Gone are the days where investors and savers alike can expect 5-6% real returns on US equities without taking excessive amounts of risk. In fact, many investors might agree that finding value in domestic equity markets has become increasingly difficult.
At current valuations, many institutions are lowering their expectations based on the current macroeconomic outlook and it doesn’t look that great for US stocks overall. Below is a chart compiled by Research Affiliates that graphs the next 10-year expected returns on global equities including US equities (in red), emerging markets (in green), and European and far eastern markets (in blue) based on real returns and forward-looking volatility.
This chart speaks volumes as to why investors need to rethink their expectations for higher returns over the next 7-10 years and why it may be important to consider searching for value elsewhere going forward.
In terms of why experts downgrading their outlook on US asset classes, here are the three main reasons...
Future expected returns on US stocks will naturally continue to decrease as US equity markets climb higher, especially given the extreme levels they are at currently. Think of Sir Isaac Newton’s third law of motion that states that, “for every action, there is an equal and opposite reaction.” Noted market watcher Doug Short has a great chart that really provides a big picture view of where valuations are currently. In the case of extended asset prices, the probabilities of a significant reversion are growing higher as valuations push above their long-term mean.
A lot could happen in 4 years with President Trump in the oval office. President Trump has a HUUGE agenda of overhauling the current tax system, building a border wall, and rebuilding America’s infrastructure (fiscal stimulus). The Administration’s failure to deliver on a campaign promise of repealing and replacing the Affordable Care Act is the reason why political uncertainty still remains an underlying component of low expected returns going forward. Very little is known about what role Trump will play in global trade or whether he will look for a more protectionist course of action.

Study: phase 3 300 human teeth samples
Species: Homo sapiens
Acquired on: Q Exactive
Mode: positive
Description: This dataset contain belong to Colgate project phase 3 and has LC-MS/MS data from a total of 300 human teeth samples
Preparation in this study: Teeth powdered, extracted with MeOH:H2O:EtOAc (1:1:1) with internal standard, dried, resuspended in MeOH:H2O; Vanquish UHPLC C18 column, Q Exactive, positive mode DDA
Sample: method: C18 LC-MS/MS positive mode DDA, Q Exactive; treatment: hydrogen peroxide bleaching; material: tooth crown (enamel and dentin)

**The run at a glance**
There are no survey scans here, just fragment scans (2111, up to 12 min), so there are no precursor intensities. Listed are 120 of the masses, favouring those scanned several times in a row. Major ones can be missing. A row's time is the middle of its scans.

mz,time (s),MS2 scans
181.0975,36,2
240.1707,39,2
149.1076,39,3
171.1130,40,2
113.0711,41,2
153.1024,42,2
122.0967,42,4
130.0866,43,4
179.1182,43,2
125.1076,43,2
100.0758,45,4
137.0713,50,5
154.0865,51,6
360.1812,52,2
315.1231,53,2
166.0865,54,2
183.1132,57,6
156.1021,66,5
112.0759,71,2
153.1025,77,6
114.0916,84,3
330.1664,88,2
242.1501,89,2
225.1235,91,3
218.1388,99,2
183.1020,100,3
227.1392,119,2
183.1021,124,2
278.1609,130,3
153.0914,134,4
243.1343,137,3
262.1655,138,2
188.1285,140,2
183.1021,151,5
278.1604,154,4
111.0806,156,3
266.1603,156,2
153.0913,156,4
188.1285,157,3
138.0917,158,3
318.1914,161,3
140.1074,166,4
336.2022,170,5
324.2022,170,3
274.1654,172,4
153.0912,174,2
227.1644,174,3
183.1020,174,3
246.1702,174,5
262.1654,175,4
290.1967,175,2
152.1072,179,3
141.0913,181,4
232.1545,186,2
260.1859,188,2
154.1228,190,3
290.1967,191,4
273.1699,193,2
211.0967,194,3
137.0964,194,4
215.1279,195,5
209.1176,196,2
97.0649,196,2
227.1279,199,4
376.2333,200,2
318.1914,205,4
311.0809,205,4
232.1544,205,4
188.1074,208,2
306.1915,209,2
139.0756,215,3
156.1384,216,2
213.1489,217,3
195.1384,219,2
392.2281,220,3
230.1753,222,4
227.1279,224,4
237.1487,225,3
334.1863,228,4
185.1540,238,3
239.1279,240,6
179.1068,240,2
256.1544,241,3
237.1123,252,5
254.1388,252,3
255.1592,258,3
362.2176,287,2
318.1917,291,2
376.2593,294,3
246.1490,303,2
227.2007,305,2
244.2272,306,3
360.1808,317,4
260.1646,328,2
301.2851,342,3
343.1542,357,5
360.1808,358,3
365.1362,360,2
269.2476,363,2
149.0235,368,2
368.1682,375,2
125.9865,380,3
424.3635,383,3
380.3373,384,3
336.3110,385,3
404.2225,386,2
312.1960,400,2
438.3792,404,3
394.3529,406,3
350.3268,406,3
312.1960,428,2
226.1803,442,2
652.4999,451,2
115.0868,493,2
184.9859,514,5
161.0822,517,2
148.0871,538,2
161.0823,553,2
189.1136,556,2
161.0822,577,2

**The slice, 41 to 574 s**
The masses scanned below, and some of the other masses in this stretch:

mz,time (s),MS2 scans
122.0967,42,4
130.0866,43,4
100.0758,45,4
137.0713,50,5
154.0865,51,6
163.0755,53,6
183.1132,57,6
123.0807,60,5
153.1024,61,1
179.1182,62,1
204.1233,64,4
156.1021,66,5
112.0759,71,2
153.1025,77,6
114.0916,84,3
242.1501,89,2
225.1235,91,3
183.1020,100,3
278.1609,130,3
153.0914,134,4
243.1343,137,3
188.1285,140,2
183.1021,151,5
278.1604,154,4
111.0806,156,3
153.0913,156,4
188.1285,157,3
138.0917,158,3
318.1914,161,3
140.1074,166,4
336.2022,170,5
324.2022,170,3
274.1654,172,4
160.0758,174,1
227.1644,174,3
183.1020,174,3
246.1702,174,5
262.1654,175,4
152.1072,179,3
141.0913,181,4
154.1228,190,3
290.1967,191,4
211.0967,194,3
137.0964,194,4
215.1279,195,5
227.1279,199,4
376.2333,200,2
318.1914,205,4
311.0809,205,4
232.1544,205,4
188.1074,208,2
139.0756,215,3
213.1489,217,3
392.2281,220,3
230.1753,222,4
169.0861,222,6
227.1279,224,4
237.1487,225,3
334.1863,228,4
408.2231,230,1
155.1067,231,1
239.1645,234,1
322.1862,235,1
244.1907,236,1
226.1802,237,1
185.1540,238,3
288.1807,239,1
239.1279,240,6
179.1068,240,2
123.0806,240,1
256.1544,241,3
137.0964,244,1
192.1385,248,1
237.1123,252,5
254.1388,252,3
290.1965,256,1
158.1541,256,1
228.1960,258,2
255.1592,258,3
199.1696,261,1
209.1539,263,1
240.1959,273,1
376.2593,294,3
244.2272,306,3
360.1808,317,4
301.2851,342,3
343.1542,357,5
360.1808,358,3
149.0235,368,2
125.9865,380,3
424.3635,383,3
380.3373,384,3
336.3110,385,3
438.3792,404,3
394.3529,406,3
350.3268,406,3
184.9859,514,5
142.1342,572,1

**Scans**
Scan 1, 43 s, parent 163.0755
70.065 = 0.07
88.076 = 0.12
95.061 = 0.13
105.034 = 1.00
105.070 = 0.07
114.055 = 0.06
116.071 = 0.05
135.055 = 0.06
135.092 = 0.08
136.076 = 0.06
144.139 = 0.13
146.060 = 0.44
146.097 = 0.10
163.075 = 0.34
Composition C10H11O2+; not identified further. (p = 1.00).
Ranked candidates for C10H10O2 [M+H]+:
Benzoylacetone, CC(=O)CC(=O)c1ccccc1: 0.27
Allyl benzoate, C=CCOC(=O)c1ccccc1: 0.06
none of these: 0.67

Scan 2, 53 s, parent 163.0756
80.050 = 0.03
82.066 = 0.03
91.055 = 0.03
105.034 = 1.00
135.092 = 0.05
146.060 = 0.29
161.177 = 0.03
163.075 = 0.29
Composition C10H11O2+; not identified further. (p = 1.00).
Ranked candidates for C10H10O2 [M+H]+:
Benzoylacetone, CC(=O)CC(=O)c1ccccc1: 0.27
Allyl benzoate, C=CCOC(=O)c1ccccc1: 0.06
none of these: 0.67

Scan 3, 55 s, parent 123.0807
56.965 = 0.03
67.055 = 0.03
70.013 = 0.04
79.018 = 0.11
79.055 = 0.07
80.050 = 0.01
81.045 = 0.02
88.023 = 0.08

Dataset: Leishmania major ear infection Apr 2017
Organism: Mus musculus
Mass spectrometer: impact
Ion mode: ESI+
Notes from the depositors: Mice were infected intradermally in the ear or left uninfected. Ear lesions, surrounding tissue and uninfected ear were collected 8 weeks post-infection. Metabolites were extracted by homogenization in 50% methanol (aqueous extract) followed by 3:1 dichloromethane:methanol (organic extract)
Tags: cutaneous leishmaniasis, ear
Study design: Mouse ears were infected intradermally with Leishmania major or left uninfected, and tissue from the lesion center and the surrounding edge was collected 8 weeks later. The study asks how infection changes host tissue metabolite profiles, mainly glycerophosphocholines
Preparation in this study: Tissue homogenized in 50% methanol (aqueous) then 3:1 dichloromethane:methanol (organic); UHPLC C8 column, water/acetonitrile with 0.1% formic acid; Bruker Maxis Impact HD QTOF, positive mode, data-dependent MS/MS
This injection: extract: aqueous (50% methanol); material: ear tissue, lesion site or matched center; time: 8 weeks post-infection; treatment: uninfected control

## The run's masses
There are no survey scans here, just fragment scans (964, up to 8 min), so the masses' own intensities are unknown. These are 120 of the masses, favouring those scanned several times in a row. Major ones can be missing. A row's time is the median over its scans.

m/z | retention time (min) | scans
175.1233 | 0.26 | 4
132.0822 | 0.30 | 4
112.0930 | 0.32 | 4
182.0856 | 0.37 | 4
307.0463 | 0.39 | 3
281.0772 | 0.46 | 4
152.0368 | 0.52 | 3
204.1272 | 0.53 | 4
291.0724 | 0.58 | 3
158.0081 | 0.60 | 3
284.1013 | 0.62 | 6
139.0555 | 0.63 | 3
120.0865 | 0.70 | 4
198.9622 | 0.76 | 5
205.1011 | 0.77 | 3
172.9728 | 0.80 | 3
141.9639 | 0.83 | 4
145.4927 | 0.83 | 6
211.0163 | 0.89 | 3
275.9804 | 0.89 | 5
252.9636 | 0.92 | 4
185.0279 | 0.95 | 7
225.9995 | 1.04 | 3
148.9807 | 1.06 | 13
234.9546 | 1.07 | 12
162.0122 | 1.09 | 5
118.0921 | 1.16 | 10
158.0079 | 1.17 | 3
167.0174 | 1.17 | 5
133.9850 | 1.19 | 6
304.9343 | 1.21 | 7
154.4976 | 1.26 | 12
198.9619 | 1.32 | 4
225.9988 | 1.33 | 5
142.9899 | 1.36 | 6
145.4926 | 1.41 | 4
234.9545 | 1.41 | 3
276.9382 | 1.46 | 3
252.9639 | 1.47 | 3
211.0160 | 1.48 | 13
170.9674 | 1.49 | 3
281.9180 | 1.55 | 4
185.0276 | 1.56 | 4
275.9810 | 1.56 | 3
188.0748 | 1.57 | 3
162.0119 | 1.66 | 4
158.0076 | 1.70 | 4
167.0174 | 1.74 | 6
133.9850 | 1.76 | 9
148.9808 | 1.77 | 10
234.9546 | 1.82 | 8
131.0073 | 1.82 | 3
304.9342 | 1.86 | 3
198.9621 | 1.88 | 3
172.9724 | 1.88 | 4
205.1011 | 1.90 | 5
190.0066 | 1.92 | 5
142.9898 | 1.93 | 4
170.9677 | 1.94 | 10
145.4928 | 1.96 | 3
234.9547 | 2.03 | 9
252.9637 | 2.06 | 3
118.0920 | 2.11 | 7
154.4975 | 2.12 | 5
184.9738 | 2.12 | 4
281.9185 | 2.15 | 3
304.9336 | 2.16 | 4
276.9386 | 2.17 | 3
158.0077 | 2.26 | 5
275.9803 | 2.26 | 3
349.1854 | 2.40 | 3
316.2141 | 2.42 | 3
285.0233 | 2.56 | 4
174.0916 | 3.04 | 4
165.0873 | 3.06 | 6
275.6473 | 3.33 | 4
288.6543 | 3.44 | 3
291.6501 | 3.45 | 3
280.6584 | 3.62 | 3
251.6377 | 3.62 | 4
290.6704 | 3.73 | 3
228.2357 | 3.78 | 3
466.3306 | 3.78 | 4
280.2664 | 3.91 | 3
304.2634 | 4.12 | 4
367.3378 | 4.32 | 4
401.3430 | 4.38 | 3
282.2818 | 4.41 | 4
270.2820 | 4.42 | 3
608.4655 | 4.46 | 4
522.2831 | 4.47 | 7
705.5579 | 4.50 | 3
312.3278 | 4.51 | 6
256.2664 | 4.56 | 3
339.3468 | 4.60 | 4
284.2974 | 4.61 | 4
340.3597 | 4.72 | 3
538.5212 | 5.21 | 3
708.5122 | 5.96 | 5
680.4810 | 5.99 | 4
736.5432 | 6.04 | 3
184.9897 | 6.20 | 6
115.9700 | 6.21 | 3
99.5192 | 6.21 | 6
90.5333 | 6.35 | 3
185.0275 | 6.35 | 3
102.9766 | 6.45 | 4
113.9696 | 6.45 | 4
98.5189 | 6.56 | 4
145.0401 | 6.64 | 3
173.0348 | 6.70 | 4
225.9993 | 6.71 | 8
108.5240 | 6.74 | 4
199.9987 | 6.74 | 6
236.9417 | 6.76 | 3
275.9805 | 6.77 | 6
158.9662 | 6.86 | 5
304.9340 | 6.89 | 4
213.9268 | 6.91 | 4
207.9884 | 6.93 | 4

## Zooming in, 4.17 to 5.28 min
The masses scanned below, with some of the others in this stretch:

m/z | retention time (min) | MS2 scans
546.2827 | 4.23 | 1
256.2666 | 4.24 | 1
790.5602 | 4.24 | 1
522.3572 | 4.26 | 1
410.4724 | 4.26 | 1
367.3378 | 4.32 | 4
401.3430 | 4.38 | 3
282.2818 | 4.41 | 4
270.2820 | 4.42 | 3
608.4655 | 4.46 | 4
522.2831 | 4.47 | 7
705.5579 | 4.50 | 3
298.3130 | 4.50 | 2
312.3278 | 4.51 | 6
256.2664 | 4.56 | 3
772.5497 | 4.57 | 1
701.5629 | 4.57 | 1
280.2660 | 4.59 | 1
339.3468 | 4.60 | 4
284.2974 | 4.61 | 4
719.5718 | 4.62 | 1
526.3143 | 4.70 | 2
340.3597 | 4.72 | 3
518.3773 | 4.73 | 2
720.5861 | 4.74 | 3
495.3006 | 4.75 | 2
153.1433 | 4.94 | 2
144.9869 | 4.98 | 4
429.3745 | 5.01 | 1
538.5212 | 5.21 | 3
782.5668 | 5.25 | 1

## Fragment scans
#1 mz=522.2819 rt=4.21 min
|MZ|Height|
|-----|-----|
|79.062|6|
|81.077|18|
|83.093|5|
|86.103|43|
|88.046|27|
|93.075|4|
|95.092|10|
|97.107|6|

The Fed Factor
A steady rising interest rate environment could be a catalyst for higher credit default rates and lower amounts of bank lending, especially if it results in a flattening or inverted yield curve. Nearing the end of an easy credit cycle means we could see more pressure on consumers and institutions with high debt burdens. This too could cap equity yields and contribute to low potential growth going forward.
In summary, stretched equity prices, political uncertainty, and a rising interest rate environment all remain catalysts for lower future returns over the next decade. As a result, putting your savings in a low-risk, high yield investment probably won’t come as easy as it did 10 or 20 years ago. That is why setting the bar at a reasonable level becomes all the more relevant now.